50 People to Watch in 2003
By Thomas K. Arnold, Tom Blair,
(page 8 of 10)Terry Russell
Two years ago, Russell, director of the Southwestern College Concert Choir, took her charges to New York’s famed Carnegie Hall to perform composer John Rutter’s Requiem, as well as a solo prelude.
This year, she’s taking them to Paris to represent California in the prestigious annual Music Celebration International Festival, with solo performances scheduled for Notre Dame, the American Cathedral and the Chartres Cathedral just outside Paris. “I’m very proud of what we do,” says Russell, 41, a Chicago native who holds a doctorate in choral music from the University of Miami. The choir’s road to the road began in 1997 with a concert in Tijuana; Russell used a recording of that performance to land subsequent bookings. Even so, she says, “I think we’re still the best-kept secret in the South Bay.”
The Chargers’ head coach turned from villain to hero early in the season, when the long-suffering team began winning games again. This year, Schottenheimer will be in the spotlight as local football fans keep their fingers crossed he’ll be able to continue leading the team to victory. He’s got some work ahead of him—the Chargers’ defense is weak, and ever since the departure of John Carney, the kicking has been ho-hum, at best.
Schottenheimer is also a pivotal player in the Chargers’ quest for a new stadium—the more they win, the more likely San Diegans will be willing to shell out the bucks to help build the team’s field of dreams. “I have one goal—to help the Chargers win a world championship,” he says.
Considered one of Canada’s foremost industrial designers, Shaanan has a heady task in front of him: designing the next-generation trolley for the city of San Diego. The contract, through Siemen’s, calls for Gad Shaanan Design to develop a prototype by April 2003, and already he’s got plenty of ideas. “The trolley will project an image of San Diego that is friendly, open and modern and won’t look outdated in five or 10 years,” he says. “The look will connote ocean, sunshine, cleanliness and our growing reputation as a mecca for the high-tech and biotech industry.”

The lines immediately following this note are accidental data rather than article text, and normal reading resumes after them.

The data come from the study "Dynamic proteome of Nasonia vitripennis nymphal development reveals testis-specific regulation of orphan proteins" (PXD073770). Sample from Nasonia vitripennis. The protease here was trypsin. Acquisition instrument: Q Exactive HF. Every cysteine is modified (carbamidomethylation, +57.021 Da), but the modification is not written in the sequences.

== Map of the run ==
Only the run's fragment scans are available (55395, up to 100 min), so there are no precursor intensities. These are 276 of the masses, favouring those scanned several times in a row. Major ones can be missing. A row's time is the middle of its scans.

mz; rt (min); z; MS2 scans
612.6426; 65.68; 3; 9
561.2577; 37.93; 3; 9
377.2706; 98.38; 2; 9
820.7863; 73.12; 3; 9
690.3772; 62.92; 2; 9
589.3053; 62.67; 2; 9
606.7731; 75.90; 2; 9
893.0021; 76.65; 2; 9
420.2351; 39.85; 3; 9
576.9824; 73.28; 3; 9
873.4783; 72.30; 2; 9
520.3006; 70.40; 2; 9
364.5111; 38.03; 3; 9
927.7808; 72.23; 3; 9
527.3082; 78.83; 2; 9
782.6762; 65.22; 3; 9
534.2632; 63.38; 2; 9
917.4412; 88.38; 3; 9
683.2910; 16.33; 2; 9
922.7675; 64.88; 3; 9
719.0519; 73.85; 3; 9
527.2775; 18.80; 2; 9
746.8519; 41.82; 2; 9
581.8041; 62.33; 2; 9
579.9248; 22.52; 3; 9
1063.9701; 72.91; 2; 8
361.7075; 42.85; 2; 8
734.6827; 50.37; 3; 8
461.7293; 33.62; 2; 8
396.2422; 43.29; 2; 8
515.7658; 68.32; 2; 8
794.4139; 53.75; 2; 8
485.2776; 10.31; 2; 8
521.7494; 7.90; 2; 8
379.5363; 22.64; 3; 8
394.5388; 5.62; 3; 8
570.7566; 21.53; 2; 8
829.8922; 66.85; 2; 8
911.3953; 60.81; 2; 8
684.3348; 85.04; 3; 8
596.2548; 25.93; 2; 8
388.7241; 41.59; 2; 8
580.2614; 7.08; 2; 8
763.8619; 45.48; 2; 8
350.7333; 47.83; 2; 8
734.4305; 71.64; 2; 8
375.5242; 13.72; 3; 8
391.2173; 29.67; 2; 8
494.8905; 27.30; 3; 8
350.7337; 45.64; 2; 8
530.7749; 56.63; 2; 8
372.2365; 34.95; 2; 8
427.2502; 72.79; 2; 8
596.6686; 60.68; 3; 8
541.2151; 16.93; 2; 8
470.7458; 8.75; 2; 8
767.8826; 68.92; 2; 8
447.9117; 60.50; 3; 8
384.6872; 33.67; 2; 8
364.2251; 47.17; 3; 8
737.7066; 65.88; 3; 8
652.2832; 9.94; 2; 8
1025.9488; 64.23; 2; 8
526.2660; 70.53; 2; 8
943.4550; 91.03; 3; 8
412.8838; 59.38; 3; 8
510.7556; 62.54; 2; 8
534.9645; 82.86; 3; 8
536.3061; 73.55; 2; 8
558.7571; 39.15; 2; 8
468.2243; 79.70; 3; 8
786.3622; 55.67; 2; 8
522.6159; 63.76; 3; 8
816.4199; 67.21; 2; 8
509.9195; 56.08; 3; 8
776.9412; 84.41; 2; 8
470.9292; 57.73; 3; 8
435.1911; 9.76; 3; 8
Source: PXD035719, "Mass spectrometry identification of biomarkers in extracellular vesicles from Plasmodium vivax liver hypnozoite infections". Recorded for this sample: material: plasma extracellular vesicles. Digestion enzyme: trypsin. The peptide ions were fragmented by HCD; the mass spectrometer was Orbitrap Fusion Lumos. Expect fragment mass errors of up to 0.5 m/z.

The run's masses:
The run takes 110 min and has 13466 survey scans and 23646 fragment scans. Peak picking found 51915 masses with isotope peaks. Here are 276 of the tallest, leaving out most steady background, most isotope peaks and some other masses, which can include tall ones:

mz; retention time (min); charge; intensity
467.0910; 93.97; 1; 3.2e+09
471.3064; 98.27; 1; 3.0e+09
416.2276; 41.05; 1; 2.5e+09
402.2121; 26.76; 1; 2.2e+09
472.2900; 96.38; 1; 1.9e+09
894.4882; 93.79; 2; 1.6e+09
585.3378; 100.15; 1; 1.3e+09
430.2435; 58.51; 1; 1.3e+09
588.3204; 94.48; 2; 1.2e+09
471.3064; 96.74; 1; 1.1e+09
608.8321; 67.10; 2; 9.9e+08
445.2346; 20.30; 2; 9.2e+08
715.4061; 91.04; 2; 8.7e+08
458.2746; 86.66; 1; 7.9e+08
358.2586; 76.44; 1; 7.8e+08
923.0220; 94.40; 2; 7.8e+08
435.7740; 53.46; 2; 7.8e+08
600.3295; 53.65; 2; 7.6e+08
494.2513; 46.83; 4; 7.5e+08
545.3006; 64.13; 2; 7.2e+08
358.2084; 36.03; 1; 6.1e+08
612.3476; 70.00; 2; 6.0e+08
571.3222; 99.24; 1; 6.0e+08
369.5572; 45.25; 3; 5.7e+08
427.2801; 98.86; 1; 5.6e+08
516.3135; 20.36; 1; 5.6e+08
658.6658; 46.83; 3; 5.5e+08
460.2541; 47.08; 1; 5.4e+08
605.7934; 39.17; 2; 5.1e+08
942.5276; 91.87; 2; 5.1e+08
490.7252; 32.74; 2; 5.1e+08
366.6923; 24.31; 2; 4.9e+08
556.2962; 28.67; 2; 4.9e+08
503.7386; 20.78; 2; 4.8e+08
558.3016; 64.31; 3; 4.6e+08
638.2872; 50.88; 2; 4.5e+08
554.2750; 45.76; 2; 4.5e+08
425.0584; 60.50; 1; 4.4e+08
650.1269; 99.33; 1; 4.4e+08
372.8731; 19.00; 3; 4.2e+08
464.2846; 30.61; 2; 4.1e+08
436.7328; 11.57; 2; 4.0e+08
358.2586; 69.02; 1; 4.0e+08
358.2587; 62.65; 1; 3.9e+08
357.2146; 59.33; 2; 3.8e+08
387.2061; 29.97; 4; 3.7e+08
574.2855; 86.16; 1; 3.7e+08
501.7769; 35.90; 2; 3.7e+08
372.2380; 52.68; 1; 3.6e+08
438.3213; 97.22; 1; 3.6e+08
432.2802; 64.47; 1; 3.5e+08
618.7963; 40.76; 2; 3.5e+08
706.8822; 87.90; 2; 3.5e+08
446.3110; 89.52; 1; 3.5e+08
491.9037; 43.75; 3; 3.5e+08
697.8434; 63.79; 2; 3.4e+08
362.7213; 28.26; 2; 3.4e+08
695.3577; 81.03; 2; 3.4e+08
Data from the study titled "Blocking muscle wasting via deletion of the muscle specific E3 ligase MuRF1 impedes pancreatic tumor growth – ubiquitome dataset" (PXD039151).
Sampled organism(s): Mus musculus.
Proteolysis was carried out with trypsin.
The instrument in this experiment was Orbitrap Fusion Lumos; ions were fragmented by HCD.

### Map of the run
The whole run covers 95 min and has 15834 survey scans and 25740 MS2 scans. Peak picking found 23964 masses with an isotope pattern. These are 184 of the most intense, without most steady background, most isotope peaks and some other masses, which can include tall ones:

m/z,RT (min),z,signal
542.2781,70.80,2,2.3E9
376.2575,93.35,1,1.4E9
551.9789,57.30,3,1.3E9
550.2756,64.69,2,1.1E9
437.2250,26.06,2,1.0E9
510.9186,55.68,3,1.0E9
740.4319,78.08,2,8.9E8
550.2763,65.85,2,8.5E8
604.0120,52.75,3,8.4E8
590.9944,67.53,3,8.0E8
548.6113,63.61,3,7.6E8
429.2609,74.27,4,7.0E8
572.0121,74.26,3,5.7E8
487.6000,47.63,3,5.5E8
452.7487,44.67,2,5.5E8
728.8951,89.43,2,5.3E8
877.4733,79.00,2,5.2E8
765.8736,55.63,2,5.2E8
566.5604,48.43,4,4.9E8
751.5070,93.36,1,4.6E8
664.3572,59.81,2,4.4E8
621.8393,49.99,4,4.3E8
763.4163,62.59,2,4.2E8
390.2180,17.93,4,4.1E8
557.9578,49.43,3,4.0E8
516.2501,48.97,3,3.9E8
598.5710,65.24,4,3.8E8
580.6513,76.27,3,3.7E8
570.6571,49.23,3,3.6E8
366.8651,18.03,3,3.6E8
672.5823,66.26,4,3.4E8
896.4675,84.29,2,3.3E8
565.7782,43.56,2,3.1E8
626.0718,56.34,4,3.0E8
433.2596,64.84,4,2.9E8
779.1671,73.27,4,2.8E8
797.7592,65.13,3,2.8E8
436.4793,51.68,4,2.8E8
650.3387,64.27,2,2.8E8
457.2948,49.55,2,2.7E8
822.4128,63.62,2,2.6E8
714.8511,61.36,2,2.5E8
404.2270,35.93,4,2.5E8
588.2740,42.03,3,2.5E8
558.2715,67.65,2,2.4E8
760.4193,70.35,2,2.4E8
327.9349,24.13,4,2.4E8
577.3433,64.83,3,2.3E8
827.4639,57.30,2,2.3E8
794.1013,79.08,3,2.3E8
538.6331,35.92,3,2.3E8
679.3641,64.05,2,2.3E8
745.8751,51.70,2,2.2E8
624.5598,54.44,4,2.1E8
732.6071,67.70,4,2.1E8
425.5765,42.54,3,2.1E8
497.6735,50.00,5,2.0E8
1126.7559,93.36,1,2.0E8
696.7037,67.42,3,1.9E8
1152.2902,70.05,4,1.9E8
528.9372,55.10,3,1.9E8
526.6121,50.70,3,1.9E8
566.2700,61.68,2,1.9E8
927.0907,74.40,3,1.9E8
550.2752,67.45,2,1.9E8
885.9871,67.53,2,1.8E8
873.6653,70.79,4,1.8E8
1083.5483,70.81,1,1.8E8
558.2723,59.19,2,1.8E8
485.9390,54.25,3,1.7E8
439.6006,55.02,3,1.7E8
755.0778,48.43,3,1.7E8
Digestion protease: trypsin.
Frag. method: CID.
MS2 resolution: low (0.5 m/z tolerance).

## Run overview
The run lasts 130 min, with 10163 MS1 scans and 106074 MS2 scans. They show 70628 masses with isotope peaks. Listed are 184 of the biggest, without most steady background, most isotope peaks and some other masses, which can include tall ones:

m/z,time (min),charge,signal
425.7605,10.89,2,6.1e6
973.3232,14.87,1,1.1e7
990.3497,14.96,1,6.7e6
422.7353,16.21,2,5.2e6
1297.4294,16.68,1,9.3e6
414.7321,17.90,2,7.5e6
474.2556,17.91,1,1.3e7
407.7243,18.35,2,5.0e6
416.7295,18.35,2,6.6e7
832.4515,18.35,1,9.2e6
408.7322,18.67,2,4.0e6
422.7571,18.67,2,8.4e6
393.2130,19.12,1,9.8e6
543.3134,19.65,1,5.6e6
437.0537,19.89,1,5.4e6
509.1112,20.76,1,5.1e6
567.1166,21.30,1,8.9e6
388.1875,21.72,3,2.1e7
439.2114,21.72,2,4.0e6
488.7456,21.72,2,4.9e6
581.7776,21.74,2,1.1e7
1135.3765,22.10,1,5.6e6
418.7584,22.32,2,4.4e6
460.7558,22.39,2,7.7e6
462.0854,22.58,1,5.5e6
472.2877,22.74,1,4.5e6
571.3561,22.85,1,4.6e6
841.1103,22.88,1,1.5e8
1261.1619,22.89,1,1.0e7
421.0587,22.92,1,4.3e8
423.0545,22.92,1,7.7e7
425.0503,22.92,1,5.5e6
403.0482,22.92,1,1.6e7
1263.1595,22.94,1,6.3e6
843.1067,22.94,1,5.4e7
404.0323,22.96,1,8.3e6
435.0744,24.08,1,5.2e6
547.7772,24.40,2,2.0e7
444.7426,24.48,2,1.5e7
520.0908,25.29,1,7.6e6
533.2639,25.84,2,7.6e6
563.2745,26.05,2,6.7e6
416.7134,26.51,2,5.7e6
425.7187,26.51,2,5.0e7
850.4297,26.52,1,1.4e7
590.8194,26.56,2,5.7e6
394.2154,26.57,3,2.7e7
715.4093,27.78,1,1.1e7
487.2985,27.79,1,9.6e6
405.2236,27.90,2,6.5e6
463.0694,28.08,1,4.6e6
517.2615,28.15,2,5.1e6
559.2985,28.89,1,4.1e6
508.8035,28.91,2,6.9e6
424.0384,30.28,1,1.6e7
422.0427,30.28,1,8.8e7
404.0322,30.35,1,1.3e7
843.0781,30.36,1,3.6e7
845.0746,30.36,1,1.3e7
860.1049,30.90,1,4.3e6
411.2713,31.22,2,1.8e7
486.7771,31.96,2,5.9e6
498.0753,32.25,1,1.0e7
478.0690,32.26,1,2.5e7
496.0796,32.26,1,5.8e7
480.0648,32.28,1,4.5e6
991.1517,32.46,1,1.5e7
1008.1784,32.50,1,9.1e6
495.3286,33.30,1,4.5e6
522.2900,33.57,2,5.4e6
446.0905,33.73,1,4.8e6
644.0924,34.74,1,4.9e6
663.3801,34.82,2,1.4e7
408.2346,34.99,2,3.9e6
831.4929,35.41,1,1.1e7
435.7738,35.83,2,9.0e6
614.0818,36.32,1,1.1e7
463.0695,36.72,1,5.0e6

Shaanan, 48, opened his first U.S. office here two years ago to be closer to clients such as Kyocera and Buck Knives.
A year-long celebration in 2003 marks the 10th anniversary of Second Chance, founded by native San Diegan Silverman. The nonprofit organization provides jobs, housing and support services for homeless, unemployed or underemployed men and women, including many in recovery from substance abuse.
Silverman, who directs the $1.6 million agency, is passionate when it comes to forming community partnerships to assist those in need. To date, he has lined up more than 250 local employers who hire Second Chance graduates. About 5,000 were helped through Second Chance in 2002, Silverman says, and his goal for this year is to reach at least 7,500. With his drive and dedication—and knack for forming partnerships—look for him to make it.
The heir to the Chargers is becoming increasingly visible as his father, Alex, continues to hand over the reins of the team he’s commanded for two decades. The transfer of power comes at a time when the Chargers’ once-cozy relationship with the city—ex-Mayor Susan Golding was a frequent passenger on the Spanos jet—has turned icy. There’s been a public outcry over the ticket guarantee, and the team’s thinly veiled threat to leave town if they don’t get a new stadium has met with a frosty reception at City Hall.
Spanos says his No. 1 goal this year will be to “get the Chargers back to the Super Bowl—and I want to win it. That’s my dream.”